Amnesty International warns US drone strikes in Pakistan could be classed as 'war crimes'

Report by the human rights group found that drone strikes may have resulted in unlawful killings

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The Independent Online

Human rights group Amnesty International is calling on the US to investigate civilian deaths from drone strikes, amid concerns that the attacks could have resulted in unlawful killings which may constitute war crimes.

The group said they had examined nine out of 45 recent strikes by US drones and found that a number of victims who died in the attacks were unarmed.

The report, entitled Will I be Next? US drone strikes in Pakistan centred on the controversial death of 68-year-old Mamana Bibi, who was allegedly killed by a US drone in October 2012 while she was picking vegetables with her grandchildren in north-west Pakistan.

The attack, which left three of her grandchildren injured, took place in the North Waziristen tribal area, a region bordering Afghanistan. Nabeela, the woman’s eight year-old granddaughter survived the strike but said that whenever she hears drones fly overhead now she wonders “will I be next?”

The US government has refused to provide even basic details over the strikes, the report says, leaving the human rights group unable to reach “firm conclusions” on the status of the deaths of Mamana Bibi and the 18 laborers.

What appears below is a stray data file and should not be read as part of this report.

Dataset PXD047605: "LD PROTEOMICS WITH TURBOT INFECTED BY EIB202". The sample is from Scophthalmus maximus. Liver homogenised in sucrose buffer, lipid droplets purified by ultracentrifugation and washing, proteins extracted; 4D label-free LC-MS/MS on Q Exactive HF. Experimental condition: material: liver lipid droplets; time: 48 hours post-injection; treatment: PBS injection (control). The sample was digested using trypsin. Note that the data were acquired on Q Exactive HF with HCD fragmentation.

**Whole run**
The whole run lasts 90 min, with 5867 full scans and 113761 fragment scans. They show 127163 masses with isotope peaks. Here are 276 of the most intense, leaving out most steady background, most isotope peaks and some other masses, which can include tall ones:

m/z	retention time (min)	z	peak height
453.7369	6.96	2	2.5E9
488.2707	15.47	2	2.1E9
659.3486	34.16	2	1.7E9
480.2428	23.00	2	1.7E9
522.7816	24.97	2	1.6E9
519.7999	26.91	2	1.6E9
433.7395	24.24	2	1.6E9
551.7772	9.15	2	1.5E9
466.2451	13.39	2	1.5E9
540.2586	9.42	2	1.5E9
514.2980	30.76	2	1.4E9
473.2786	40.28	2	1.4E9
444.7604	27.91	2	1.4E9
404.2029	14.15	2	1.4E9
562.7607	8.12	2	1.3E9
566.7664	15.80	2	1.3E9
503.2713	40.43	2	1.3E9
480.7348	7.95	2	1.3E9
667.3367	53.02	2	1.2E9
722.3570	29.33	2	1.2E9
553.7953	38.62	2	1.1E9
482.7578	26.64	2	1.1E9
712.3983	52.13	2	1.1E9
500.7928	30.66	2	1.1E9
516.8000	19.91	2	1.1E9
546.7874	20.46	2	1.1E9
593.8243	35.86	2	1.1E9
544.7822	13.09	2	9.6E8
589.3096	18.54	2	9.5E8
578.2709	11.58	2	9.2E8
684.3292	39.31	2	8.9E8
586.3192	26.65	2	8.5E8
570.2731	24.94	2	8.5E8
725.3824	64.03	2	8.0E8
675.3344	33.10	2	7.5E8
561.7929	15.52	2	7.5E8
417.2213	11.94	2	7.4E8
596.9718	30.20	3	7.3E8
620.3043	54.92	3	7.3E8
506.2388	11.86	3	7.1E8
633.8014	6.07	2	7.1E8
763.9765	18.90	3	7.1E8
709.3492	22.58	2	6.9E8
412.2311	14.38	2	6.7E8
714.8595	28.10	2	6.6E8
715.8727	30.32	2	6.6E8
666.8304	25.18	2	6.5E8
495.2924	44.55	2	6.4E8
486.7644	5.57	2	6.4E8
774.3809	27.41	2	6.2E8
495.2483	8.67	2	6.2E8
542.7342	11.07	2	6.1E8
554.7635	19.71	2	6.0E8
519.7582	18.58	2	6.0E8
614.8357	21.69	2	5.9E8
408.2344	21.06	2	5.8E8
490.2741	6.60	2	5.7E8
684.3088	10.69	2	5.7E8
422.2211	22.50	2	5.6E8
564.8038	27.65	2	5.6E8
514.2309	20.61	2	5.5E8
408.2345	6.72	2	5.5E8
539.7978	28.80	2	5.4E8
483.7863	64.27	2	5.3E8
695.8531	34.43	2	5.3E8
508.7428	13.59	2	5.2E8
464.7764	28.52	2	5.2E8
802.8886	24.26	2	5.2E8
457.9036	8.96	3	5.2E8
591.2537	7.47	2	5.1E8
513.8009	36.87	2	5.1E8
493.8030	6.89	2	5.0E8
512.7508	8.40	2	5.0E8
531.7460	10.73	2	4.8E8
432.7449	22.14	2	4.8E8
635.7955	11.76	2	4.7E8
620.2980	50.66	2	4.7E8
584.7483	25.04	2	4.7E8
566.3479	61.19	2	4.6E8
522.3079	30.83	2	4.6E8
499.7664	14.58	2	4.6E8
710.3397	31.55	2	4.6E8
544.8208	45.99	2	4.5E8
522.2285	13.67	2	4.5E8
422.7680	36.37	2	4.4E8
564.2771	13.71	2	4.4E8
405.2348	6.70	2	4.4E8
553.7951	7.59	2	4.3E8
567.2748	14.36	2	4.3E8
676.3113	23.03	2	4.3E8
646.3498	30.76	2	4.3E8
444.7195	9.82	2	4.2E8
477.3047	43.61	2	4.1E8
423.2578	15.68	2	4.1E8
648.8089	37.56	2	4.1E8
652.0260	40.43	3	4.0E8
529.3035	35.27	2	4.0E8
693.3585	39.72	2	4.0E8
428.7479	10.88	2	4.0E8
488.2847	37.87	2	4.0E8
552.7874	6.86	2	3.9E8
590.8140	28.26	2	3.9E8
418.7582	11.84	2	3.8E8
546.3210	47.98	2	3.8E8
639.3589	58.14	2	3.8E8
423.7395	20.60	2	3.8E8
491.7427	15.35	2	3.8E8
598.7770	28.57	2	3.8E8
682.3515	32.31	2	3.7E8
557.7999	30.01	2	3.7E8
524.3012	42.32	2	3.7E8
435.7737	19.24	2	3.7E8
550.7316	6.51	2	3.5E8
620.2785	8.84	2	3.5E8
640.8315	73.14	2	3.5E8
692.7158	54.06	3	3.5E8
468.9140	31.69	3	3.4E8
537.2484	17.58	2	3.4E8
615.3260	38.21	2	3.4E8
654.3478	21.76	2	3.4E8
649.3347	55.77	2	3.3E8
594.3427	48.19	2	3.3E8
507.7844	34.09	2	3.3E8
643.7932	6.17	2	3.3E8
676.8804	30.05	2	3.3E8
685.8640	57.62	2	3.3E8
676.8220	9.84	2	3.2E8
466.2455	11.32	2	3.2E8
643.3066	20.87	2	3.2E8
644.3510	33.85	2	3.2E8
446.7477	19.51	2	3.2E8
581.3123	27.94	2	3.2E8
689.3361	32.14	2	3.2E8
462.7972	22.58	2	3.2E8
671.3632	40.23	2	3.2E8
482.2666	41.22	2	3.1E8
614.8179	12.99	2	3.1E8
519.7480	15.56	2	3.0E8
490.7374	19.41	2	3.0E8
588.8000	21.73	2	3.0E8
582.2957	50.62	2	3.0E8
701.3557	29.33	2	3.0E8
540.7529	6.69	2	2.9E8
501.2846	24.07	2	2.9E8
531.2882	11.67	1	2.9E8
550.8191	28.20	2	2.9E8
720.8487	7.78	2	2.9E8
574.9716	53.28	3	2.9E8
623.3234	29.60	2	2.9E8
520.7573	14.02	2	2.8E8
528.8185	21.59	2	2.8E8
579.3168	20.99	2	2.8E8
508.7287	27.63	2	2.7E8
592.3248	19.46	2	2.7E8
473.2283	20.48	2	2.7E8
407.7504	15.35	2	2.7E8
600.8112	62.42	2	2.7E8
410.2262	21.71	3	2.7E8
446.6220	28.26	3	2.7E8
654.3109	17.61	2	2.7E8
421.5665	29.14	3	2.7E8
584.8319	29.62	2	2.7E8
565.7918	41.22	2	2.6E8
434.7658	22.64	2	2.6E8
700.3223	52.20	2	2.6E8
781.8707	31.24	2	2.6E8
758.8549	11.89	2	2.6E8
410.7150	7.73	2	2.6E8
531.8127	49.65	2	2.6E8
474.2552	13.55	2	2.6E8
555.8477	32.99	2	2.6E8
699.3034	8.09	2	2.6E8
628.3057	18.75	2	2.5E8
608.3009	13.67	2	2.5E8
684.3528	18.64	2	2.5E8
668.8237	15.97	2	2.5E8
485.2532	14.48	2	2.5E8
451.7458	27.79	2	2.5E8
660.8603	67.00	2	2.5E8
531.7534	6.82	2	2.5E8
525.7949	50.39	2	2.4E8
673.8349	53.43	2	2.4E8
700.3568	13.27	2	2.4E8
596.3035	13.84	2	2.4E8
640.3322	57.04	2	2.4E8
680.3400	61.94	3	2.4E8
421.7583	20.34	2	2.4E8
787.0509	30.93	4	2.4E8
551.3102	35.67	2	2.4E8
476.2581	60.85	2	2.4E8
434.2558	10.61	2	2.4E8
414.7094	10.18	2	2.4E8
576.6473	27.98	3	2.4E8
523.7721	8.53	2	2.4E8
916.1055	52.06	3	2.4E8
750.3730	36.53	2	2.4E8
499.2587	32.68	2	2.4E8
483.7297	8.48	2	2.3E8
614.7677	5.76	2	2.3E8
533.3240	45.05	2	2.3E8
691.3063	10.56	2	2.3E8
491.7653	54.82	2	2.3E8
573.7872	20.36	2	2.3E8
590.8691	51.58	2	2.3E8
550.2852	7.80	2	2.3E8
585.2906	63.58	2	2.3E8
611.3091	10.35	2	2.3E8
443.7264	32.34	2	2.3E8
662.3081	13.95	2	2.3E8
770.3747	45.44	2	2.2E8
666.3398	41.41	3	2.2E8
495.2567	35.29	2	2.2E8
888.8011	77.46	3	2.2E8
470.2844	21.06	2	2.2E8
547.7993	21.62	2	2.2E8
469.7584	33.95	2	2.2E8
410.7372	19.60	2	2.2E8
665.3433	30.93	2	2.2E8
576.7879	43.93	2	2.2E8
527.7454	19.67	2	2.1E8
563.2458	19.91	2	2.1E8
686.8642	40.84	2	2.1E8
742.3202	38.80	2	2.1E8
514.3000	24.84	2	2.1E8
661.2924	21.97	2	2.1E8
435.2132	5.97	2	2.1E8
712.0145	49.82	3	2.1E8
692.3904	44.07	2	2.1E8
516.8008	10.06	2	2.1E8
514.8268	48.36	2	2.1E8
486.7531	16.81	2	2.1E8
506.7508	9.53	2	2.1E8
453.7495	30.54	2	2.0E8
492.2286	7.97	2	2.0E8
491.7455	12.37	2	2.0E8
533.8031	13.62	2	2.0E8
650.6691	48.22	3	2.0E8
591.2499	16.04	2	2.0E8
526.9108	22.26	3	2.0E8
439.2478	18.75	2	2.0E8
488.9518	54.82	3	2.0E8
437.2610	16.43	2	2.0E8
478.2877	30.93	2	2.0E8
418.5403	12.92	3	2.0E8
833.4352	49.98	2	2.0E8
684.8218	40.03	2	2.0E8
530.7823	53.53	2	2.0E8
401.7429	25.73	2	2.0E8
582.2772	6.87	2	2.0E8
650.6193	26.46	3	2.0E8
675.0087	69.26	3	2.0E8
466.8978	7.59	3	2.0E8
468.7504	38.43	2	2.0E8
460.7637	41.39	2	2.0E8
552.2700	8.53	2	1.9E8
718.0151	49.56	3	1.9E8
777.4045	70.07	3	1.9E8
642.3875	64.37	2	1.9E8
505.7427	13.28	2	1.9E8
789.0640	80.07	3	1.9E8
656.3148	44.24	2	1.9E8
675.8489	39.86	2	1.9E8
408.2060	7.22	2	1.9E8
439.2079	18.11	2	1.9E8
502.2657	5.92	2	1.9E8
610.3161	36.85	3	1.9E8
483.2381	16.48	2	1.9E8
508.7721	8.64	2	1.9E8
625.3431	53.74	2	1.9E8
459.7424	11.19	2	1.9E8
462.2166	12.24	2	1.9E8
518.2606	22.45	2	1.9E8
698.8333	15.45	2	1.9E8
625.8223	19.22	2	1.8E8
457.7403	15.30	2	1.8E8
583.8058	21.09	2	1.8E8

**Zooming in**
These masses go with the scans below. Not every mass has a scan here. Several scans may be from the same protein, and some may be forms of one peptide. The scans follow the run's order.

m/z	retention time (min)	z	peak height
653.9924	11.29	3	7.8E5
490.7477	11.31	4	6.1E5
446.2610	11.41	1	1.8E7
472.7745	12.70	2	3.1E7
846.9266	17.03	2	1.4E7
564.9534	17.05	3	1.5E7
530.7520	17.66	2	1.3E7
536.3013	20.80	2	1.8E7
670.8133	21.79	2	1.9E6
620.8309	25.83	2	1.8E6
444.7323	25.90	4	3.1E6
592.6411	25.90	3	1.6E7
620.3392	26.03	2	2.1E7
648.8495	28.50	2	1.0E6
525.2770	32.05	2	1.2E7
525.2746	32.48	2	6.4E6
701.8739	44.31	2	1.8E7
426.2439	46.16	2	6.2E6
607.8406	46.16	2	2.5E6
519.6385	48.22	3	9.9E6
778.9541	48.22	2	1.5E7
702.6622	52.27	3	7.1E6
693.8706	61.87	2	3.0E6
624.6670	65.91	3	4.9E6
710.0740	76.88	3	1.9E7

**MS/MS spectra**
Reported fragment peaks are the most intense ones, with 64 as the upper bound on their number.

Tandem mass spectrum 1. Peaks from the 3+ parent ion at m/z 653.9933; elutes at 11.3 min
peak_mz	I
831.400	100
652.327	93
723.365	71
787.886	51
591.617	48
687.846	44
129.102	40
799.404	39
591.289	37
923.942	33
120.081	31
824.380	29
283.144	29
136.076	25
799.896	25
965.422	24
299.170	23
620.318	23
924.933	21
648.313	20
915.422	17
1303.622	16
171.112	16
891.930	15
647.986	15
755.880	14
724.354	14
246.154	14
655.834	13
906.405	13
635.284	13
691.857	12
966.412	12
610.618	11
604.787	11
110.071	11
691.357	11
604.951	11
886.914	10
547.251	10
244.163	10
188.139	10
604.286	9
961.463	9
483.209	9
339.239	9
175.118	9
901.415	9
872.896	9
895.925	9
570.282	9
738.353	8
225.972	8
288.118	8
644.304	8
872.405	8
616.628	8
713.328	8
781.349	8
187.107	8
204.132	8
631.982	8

However, it concluded that “based on its review of incidents over the last two years, Amnesty International is seriously concerned that these and other strikes have resulted in unlawful killings that may constitute extrajudicial executions or war crimes”.

Amnesty called on the US to comply with its obligations under international law by investigating the killings documented in the report and providing victims with “full reparation.”

An even deadlier incident occurred in July when witnesses said a volley of missiles hit a tent where a group of men had gathered for an evening meal after work, according to the report. A second struck those who came to help the wounded, one of a number of attacks that have hit rescuers, it said.

Witnesses and relatives said a total of 18 male labourers with no links to militant groups died, according to Amnesty. Pakistani intelligence officials at the time identified the dead as suspected militants.

Their report comes after a UN human rights investigator last week called for America to release death toll figures. Ben Emmerson, UN special rapporteur on human rights and counterterrorism said at least 330 drone strikes were on record in the Federally Administered Tribal Areas since 2004, killing over two thousand people, of which 400 were civilians.

"We cannot find any justification for these killings. There are genuine threats to the USA and its allies in the region, and drone strikes may be lawful in some circumstances," said Mustafa Qadri, Amnesty International's Pakistan researcher. "But it is hard to believe that a group of labourers, or an elderly woman surrounded by her grandchildren, were endangering anyone at all, let alone posing an imminent threat to the United States."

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